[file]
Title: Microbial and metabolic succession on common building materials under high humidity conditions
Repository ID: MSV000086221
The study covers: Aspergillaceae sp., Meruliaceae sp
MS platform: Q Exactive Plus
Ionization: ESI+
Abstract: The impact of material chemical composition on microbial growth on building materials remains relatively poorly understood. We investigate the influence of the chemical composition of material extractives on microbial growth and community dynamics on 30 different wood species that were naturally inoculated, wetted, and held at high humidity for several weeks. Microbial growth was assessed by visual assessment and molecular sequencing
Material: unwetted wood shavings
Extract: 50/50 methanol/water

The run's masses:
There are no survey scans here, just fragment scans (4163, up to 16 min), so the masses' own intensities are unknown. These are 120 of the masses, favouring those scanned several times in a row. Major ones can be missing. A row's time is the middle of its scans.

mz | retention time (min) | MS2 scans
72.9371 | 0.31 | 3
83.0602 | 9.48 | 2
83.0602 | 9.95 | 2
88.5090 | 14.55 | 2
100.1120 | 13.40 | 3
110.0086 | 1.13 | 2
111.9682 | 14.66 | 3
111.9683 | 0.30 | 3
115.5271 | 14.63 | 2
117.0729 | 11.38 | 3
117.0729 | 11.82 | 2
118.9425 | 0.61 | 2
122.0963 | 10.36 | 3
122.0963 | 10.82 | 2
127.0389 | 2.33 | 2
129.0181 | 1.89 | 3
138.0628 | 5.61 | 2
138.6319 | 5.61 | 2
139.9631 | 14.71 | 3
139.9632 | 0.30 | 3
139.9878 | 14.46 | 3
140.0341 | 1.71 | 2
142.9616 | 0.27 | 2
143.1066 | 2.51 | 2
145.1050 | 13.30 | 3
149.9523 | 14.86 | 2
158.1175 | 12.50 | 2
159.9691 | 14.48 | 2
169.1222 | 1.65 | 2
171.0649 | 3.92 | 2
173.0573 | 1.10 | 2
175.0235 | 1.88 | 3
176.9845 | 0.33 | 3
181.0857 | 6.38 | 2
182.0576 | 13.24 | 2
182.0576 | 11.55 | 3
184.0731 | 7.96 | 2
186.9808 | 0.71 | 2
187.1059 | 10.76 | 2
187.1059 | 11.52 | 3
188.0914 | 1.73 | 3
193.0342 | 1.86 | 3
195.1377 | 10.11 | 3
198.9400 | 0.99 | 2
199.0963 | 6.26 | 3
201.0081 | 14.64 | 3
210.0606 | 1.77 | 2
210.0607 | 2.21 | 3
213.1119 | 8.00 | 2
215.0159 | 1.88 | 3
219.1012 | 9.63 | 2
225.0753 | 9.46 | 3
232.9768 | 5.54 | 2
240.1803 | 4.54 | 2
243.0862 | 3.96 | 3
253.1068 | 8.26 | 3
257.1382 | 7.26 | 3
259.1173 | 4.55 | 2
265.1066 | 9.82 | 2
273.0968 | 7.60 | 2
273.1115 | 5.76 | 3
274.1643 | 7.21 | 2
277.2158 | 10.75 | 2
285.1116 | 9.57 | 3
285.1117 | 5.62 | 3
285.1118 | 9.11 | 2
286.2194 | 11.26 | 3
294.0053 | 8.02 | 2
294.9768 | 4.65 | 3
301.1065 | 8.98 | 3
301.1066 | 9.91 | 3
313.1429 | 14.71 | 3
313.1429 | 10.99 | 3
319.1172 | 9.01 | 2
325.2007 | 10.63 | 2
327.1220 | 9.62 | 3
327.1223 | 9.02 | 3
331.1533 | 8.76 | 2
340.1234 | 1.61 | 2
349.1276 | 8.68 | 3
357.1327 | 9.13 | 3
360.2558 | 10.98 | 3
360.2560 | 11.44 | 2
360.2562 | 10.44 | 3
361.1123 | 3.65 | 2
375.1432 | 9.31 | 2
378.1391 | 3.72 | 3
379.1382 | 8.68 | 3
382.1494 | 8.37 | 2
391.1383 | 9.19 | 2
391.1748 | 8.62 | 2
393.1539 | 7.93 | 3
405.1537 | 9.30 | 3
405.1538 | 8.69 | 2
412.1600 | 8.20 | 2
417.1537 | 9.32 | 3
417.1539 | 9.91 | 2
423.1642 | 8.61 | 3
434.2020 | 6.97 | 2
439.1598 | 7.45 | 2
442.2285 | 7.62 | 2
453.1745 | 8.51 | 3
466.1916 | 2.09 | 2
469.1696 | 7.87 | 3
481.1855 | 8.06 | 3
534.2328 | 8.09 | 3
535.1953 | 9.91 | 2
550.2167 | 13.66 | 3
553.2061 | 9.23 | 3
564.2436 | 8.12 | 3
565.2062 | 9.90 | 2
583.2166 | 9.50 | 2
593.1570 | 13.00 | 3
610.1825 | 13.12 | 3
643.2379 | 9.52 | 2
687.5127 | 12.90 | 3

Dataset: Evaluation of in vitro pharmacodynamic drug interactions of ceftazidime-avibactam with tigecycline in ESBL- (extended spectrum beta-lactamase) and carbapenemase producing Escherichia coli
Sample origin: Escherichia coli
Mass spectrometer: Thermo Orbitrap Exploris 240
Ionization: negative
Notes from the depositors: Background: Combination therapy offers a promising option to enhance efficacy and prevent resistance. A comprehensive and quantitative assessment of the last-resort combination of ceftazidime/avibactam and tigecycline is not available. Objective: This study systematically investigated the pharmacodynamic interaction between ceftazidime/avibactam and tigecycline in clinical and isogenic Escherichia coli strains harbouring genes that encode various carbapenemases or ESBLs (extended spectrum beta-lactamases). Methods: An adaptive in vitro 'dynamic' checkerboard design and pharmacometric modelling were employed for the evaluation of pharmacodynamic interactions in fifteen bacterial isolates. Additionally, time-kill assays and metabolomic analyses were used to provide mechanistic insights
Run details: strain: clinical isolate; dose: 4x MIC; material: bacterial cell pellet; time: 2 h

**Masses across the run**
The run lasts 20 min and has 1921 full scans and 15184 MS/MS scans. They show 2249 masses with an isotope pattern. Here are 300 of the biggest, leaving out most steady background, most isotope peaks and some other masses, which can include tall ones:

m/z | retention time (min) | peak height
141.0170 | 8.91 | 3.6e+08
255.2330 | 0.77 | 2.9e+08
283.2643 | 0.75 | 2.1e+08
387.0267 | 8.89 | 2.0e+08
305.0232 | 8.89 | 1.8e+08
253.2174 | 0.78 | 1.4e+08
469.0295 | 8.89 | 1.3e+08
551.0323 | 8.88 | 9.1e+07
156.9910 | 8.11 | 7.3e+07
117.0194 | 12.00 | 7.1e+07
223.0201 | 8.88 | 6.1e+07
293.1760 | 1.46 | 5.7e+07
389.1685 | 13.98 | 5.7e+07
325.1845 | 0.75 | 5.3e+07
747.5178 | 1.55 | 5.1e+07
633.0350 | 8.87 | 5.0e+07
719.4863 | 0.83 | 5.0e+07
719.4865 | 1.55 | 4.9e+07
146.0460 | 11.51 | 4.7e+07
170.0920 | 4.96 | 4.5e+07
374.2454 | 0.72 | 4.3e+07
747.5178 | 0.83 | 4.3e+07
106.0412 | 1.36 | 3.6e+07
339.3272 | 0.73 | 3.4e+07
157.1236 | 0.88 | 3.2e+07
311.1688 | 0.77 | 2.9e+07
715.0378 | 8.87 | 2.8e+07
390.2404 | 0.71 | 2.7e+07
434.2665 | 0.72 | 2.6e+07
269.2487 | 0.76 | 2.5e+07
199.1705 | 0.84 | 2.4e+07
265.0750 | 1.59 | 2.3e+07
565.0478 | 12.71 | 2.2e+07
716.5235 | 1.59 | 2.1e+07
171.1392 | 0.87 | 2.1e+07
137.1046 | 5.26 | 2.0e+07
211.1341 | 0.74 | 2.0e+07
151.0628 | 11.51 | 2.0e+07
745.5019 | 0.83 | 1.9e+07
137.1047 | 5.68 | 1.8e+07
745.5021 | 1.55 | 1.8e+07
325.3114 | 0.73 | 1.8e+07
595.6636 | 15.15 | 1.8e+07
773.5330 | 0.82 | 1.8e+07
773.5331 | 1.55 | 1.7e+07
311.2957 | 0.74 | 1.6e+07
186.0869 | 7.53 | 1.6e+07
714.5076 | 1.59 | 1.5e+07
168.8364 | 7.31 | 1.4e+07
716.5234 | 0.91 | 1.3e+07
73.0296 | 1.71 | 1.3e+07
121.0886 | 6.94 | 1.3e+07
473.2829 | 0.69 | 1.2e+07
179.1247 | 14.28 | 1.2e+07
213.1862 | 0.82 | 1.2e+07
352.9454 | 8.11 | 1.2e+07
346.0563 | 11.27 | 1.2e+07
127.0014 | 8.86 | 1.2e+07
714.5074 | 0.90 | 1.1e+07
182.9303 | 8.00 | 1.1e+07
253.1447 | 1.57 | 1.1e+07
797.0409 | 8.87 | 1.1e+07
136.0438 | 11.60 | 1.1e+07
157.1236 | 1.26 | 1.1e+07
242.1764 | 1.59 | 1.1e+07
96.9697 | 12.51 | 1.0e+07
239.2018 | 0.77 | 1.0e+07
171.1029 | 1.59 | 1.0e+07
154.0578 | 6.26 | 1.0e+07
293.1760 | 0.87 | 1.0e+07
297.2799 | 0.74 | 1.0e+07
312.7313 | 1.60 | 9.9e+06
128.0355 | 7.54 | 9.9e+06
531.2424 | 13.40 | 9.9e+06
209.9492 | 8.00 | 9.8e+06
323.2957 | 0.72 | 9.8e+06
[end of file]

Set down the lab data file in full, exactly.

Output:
Title: Microbial and metabolic succession on common building materials under high humidity conditions
Repository ID: MSV000086221
The study covers: Aspergillaceae sp., Meruliaceae sp
MS platform: Q Exactive Plus
Ionization: ESI+
Abstract: The impact of material chemical composition on microbial growth on building materials remains relatively poorly understood. We investigate the influence of the chemical composition of material extractives on microbial growth and community dynamics on 30 different wood species that were naturally inoculated, wetted, and held at high humidity for several weeks. Microbial growth was assessed by visual assessment and molecular sequencing
Material: unwetted wood shavings
Extract: 50/50 methanol/water

The run's masses:
There are no survey scans here, just fragment scans (4163, up to 16 min), so the masses' own intensities are unknown. These are 120 of the masses, favouring those scanned several times in a row. Major ones can be missing. A row's time is the middle of its scans.

mz | retention time (min) | MS2 scans
72.9371 | 0.31 | 3
83.0602 | 9.48 | 2
83.0602 | 9.95 | 2
88.5090 | 14.55 | 2
100.1120 | 13.40 | 3
110.0086 | 1.13 | 2
111.9682 | 14.66 | 3
111.9683 | 0.30 | 3
115.5271 | 14.63 | 2
117.0729 | 11.38 | 3
117.0729 | 11.82 | 2
118.9425 | 0.61 | 2
122.0963 | 10.36 | 3
122.0963 | 10.82 | 2
127.0389 | 2.33 | 2
129.0181 | 1.89 | 3
138.0628 | 5.61 | 2
138.6319 | 5.61 | 2
139.9631 | 14.71 | 3
139.9632 | 0.30 | 3
139.9878 | 14.46 | 3
140.0341 | 1.71 | 2
142.9616 | 0.27 | 2
143.1066 | 2.51 | 2
145.1050 | 13.30 | 3
149.9523 | 14.86 | 2
158.1175 | 12.50 | 2
159.9691 | 14.48 | 2
169.1222 | 1.65 | 2
171.0649 | 3.92 | 2
173.0573 | 1.10 | 2
175.0235 | 1.88 | 3
176.9845 | 0.33 | 3
181.0857 | 6.38 | 2
182.0576 | 13.24 | 2
182.0576 | 11.55 | 3
184.0731 | 7.96 | 2
186.9808 | 0.71 | 2
187.1059 | 10.76 | 2
187.1059 | 11.52 | 3
188.0914 | 1.73 | 3
193.0342 | 1.86 | 3
195.1377 | 10.11 | 3
198.9400 | 0.99 | 2
199.0963 | 6.26 | 3
201.0081 | 14.64 | 3
210.0606 | 1.77 | 2
210.0607 | 2.21 | 3
213.1119 | 8.00 | 2
215.0159 | 1.88 | 3
219.1012 | 9.63 | 2
225.0753 | 9.46 | 3
232.9768 | 5.54 | 2
240.1803 | 4.54 | 2
243.0862 | 3.96 | 3
253.1068 | 8.26 | 3
257.1382 | 7.26 | 3
259.1173 | 4.55 | 2
265.1066 | 9.82 | 2
273.0968 | 7.60 | 2
273.1115 | 5.76 | 3
274.1643 | 7.21 | 2
277.2158 | 10.75 | 2
285.1116 | 9.57 | 3
285.1117 | 5.62 | 3
285.1118 | 9.11 | 2
286.2194 | 11.26 | 3
294.0053 | 8.02 | 2
294.9768 | 4.65 | 3
301.1065 | 8.98 | 3
301.1066 | 9.91 | 3
313.1429 | 14.71 | 3
313.1429 | 10.99 | 3
319.1172 | 9.01 | 2
325.2007 | 10.63 | 2
327.1220 | 9.62 | 3
327.1223 | 9.02 | 3
331.1533 | 8.76 | 2
340.1234 | 1.61 | 2
349.1276 | 8.68 | 3
357.1327 | 9.13 | 3
360.2558 | 10.98 | 3
360.2560 | 11.44 | 2
360.2562 | 10.44 | 3
361.1123 | 3.65 | 2
375.1432 | 9.31 | 2
378.1391 | 3.72 | 3
379.1382 | 8.68 | 3
382.1494 | 8.37 | 2
391.1383 | 9.19 | 2
391.1748 | 8.62 | 2
393.1539 | 7.93 | 3
405.1537 | 9.30 | 3
405.1538 | 8.69 | 2
412.1600 | 8.20 | 2
417.1537 | 9.32 | 3
417.1539 | 9.91 | 2
423.1642 | 8.61 | 3
434.2020 | 6.97 | 2
439.1598 | 7.45 | 2
442.2285 | 7.62 | 2
453.1745 | 8.51 | 3
466.1916 | 2.09 | 2
469.1696 | 7.87 | 3
481.1855 | 8.06 | 3
534.2328 | 8.09 | 3
535.1953 | 9.91 | 2
550.2167 | 13.66 | 3
553.2061 | 9.23 | 3
564.2436 | 8.12 | 3
565.2062 | 9.90 | 2
583.2166 | 9.50 | 2
593.1570 | 13.00 | 3
610.1825 | 13.12 | 3
643.2379 | 9.52 | 2
687.5127 | 12.90 | 3

Dataset: Evaluation of in vitro pharmacodynamic drug interactions of ceftazidime-avibactam with tigecycline in ESBL- (extended spectrum beta-lactamase) and carbapenemase producing Escherichia coli
Sample origin: Escherichia coli
Mass spectrometer: Thermo Orbitrap Exploris 240
Ionization: negative
Notes from the depositors: Background: Combination therapy offers a promising option to enhance efficacy and prevent resistance. A comprehensive and quantitative assessment of the last-resort combination of ceftazidime/avibactam and tigecycline is not available. Objective: This study systematically investigated the pharmacodynamic interaction between ceftazidime/avibactam and tigecycline in clinical and isogenic Escherichia coli strains harbouring genes that encode various carbapenemases or ESBLs (extended spectrum beta-lactamases). Methods: An adaptive in vitro 'dynamic' checkerboard design and pharmacometric modelling were employed for the evaluation of pharmacodynamic interactions in fifteen bacterial isolates. Additionally, time-kill assays and metabolomic analyses were used to provide mechanistic insights
Run details: strain: clinical isolate; dose: 4x MIC; material: bacterial cell pellet; time: 2 h

**Masses across the run**
The run lasts 20 min and has 1921 full scans and 15184 MS/MS scans. They show 2249 masses with an isotope pattern. Here are 300 of the biggest, leaving out most steady background, most isotope peaks and some other masses, which can include tall ones:

m/z | retention time (min) | peak height
141.0170 | 8.91 | 3.6e+08
255.2330 | 0.77 | 2.9e+08
283.2643 | 0.75 | 2.1e+08
387.0267 | 8.89 | 2.0e+08
305.0232 | 8.89 | 1.8e+08
253.2174 | 0.78 | 1.4e+08
469.0295 | 8.89 | 1.3e+08
551.0323 | 8.88 | 9.1e+07
156.9910 | 8.11 | 7.3e+07
117.0194 | 12.00 | 7.1e+07
223.0201 | 8.88 | 6.1e+07
293.1760 | 1.46 | 5.7e+07
389.1685 | 13.98 | 5.7e+07
325.1845 | 0.75 | 5.3e+07
747.5178 | 1.55 | 5.1e+07
633.0350 | 8.87 | 5.0e+07
719.4863 | 0.83 | 5.0e+07
719.4865 | 1.55 | 4.9e+07
146.0460 | 11.51 | 4.7e+07
170.0920 | 4.96 | 4.5e+07
374.2454 | 0.72 | 4.3e+07
747.5178 | 0.83 | 4.3e+07
106.0412 | 1.36 | 3.6e+07
339.3272 | 0.73 | 3.4e+07
157.1236 | 0.88 | 3.2e+07
311.1688 | 0.77 | 2.9e+07
715.0378 | 8.87 | 2.8e+07
390.2404 | 0.71 | 2.7e+07
434.2665 | 0.72 | 2.6e+07
269.2487 | 0.76 | 2.5e+07
199.1705 | 0.84 | 2.4e+07
265.0750 | 1.59 | 2.3e+07
565.0478 | 12.71 | 2.2e+07
716.5235 | 1.59 | 2.1e+07
171.1392 | 0.87 | 2.1e+07
137.1046 | 5.26 | 2.0e+07
211.1341 | 0.74 | 2.0e+07
151.0628 | 11.51 | 2.0e+07
745.5019 | 0.83 | 1.9e+07
137.1047 | 5.68 | 1.8e+07
745.5021 | 1.55 | 1.8e+07
325.3114 | 0.73 | 1.8e+07
595.6636 | 15.15 | 1.8e+07
773.5330 | 0.82 | 1.8e+07
773.5331 | 1.55 | 1.7e+07
311.2957 | 0.74 | 1.6e+07
186.0869 | 7.53 | 1.6e+07
714.5076 | 1.59 | 1.5e+07
168.8364 | 7.31 | 1.4e+07
716.5234 | 0.91 | 1.3e+07
73.0296 | 1.71 | 1.3e+07
121.0886 | 6.94 | 1.3e+07
473.2829 | 0.69 | 1.2e+07
179.1247 | 14.28 | 1.2e+07
213.1862 | 0.82 | 1.2e+07
352.9454 | 8.11 | 1.2e+07
346.0563 | 11.27 | 1.2e+07
127.0014 | 8.86 | 1.2e+07
714.5074 | 0.90 | 1.1e+07
182.9303 | 8.00 | 1.1e+07
253.1447 | 1.57 | 1.1e+07
797.0409 | 8.87 | 1.1e+07
136.0438 | 11.60 | 1.1e+07
157.1236 | 1.26 | 1.1e+07
242.1764 | 1.59 | 1.1e+07
96.9697 | 12.51 | 1.0e+07
239.2018 | 0.77 | 1.0e+07
171.1029 | 1.59 | 1.0e+07
154.0578 | 6.26 | 1.0e+07
293.1760 | 0.87 | 1.0e+07
297.2799 | 0.74 | 1.0e+07
312.7313 | 1.60 | 9.9e+06
128.0355 | 7.54 | 9.9e+06
531.2424 | 13.40 | 9.9e+06
209.9492 | 8.00 | 9.8e+06
323.2957 | 0.72 | 9.8e+06